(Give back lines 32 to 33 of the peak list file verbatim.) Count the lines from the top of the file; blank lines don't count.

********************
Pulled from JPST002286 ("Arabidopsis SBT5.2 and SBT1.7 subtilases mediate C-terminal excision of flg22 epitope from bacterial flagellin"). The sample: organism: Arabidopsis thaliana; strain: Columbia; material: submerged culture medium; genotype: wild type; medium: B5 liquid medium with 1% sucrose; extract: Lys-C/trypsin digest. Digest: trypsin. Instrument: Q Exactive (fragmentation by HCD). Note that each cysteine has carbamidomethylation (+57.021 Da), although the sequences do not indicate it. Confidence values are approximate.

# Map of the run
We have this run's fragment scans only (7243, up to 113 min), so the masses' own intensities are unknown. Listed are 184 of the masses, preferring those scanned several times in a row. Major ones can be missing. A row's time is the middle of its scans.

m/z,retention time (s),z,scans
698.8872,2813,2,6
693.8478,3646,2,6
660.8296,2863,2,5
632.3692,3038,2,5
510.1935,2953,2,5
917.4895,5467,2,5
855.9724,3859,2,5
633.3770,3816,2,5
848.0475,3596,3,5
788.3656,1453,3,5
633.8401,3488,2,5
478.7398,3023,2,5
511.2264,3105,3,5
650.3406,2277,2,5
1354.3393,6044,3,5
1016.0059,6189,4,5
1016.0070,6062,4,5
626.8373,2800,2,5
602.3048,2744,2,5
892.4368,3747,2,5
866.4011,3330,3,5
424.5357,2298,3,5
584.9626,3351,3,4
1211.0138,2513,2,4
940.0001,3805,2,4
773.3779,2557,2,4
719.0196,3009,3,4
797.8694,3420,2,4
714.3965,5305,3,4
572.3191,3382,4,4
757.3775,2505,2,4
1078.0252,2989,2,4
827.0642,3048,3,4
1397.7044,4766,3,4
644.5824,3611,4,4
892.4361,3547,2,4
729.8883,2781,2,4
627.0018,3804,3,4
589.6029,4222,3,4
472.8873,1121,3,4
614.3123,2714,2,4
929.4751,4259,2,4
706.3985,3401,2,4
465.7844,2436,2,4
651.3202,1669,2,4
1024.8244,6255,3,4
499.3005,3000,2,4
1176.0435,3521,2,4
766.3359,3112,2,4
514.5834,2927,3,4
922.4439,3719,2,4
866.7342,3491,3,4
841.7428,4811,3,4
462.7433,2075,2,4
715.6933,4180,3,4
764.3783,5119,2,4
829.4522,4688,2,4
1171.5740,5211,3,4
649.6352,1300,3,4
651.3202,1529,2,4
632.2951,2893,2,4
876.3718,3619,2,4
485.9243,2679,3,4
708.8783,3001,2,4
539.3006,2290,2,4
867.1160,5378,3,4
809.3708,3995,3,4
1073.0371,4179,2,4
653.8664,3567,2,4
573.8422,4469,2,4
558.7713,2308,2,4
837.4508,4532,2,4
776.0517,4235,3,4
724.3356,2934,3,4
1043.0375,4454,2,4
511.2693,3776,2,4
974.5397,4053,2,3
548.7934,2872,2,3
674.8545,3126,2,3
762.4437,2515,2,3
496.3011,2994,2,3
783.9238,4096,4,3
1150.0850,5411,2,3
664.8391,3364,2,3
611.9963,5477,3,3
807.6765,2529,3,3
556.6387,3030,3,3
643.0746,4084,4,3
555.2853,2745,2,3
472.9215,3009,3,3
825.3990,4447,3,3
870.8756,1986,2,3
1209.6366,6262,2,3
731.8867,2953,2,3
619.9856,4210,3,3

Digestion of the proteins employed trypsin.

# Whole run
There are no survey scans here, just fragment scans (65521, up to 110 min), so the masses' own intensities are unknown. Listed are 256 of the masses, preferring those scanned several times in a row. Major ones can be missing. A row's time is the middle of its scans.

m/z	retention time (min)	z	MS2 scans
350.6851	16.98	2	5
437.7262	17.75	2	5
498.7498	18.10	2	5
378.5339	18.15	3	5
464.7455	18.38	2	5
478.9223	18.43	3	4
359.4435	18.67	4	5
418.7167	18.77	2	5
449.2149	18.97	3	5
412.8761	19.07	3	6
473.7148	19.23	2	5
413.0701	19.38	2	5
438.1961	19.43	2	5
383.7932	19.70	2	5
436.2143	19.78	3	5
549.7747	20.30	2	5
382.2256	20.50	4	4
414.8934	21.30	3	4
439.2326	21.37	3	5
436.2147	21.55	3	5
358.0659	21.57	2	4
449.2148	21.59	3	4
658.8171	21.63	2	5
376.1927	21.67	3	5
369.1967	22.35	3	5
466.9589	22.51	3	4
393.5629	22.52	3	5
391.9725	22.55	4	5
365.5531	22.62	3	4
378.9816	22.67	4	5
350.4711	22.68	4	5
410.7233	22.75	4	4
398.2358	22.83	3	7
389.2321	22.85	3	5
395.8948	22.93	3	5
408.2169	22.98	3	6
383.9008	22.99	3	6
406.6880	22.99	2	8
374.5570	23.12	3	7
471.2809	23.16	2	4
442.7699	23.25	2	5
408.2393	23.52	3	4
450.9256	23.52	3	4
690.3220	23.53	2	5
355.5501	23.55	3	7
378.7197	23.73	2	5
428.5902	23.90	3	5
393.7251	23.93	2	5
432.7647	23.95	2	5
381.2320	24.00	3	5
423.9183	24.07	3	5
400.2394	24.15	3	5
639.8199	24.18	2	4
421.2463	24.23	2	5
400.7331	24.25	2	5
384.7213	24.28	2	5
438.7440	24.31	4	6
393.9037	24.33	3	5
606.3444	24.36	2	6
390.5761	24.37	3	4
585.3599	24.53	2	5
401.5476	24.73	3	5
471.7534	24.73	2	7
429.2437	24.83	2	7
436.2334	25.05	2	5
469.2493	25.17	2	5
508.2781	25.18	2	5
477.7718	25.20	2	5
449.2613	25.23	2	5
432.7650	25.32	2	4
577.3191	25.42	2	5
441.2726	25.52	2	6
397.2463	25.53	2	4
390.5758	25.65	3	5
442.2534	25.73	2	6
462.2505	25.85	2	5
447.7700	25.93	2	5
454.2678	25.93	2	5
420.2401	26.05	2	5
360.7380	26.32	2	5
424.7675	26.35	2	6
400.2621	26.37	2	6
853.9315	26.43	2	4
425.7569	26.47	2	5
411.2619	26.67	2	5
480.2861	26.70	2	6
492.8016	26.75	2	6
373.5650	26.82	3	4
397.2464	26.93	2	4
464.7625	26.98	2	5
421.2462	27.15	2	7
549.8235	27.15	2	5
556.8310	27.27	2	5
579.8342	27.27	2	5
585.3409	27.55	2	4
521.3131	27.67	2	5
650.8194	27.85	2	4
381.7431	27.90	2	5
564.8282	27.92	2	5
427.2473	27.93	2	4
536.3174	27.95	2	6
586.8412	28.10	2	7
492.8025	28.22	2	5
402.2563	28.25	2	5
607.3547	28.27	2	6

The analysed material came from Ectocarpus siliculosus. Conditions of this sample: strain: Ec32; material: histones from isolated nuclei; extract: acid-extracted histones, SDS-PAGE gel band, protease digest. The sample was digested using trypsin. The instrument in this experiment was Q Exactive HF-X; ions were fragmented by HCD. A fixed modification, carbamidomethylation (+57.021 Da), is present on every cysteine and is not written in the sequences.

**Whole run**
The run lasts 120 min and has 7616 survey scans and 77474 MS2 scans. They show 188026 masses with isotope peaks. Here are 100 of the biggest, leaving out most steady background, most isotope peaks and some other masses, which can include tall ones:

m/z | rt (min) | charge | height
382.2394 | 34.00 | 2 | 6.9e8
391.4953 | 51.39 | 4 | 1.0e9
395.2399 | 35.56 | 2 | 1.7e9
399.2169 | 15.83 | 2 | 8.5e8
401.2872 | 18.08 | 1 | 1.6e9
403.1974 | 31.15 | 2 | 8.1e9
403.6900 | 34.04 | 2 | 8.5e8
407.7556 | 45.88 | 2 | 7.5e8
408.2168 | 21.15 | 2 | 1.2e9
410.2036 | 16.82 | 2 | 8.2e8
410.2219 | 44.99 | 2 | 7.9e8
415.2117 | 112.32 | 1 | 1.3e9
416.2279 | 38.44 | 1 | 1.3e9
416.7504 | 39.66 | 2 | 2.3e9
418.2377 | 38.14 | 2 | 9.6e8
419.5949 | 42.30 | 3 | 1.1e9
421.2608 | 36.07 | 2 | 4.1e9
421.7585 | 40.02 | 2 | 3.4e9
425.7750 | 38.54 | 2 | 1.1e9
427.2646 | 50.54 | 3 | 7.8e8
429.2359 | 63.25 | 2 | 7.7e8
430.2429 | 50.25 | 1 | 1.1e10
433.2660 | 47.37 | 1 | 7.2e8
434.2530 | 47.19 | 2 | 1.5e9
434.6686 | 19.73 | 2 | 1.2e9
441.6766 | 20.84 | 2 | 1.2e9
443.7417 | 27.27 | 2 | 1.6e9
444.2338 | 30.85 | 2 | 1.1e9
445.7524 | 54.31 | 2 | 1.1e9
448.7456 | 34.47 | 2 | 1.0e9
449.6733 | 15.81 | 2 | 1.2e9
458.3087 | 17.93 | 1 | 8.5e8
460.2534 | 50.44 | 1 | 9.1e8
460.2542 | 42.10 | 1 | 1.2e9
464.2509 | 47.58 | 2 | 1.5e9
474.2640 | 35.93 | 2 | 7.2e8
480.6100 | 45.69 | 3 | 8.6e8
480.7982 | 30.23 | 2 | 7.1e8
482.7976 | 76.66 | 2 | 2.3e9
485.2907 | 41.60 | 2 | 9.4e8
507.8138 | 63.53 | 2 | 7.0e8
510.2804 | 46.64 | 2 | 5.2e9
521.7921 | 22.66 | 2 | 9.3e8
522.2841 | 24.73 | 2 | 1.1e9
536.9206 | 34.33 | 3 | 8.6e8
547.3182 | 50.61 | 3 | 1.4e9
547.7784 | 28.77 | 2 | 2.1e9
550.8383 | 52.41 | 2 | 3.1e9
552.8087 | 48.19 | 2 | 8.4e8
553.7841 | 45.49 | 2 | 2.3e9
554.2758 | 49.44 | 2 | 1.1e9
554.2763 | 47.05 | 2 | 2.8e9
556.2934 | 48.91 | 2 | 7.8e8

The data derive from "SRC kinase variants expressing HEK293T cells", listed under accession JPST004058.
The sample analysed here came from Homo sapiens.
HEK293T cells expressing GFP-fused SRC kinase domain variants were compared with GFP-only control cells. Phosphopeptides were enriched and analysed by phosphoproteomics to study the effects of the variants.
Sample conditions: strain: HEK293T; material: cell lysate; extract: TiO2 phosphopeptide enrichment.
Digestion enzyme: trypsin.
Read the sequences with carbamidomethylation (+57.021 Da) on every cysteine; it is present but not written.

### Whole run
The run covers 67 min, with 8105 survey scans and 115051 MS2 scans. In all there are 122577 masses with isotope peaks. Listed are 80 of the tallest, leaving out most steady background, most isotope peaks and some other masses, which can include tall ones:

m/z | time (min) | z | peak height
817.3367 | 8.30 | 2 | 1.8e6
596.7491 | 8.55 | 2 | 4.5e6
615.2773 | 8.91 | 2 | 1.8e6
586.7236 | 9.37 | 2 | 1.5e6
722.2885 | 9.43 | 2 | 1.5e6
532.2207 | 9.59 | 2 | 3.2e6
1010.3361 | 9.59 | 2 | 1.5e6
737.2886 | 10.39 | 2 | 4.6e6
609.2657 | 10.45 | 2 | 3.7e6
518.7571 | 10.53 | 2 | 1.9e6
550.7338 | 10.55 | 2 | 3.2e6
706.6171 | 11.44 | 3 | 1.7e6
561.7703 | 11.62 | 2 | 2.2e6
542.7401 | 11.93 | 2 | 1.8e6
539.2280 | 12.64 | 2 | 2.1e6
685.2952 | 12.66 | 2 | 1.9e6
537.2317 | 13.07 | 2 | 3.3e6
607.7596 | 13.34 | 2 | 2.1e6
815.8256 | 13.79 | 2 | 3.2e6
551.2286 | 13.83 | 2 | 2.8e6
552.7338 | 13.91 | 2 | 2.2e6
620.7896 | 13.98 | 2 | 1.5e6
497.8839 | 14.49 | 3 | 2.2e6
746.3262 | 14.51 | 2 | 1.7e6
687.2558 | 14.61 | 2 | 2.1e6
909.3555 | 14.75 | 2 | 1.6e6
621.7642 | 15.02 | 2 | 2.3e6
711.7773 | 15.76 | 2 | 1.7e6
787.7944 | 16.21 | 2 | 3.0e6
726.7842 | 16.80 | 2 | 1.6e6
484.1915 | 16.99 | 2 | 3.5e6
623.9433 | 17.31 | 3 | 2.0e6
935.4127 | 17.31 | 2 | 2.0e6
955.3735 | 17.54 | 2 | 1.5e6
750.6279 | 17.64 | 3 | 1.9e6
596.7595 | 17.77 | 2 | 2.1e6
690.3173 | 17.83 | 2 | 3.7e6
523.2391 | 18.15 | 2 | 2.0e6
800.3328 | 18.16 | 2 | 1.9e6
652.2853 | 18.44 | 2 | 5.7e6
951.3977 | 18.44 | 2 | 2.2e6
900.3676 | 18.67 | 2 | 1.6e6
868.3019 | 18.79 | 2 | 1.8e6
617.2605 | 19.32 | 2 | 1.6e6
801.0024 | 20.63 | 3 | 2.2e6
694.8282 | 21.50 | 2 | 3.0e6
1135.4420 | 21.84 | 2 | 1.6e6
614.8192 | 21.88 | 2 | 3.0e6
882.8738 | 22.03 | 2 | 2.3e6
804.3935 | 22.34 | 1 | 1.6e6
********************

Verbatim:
797.8694,3420,2,4
714.3965,5305,3,4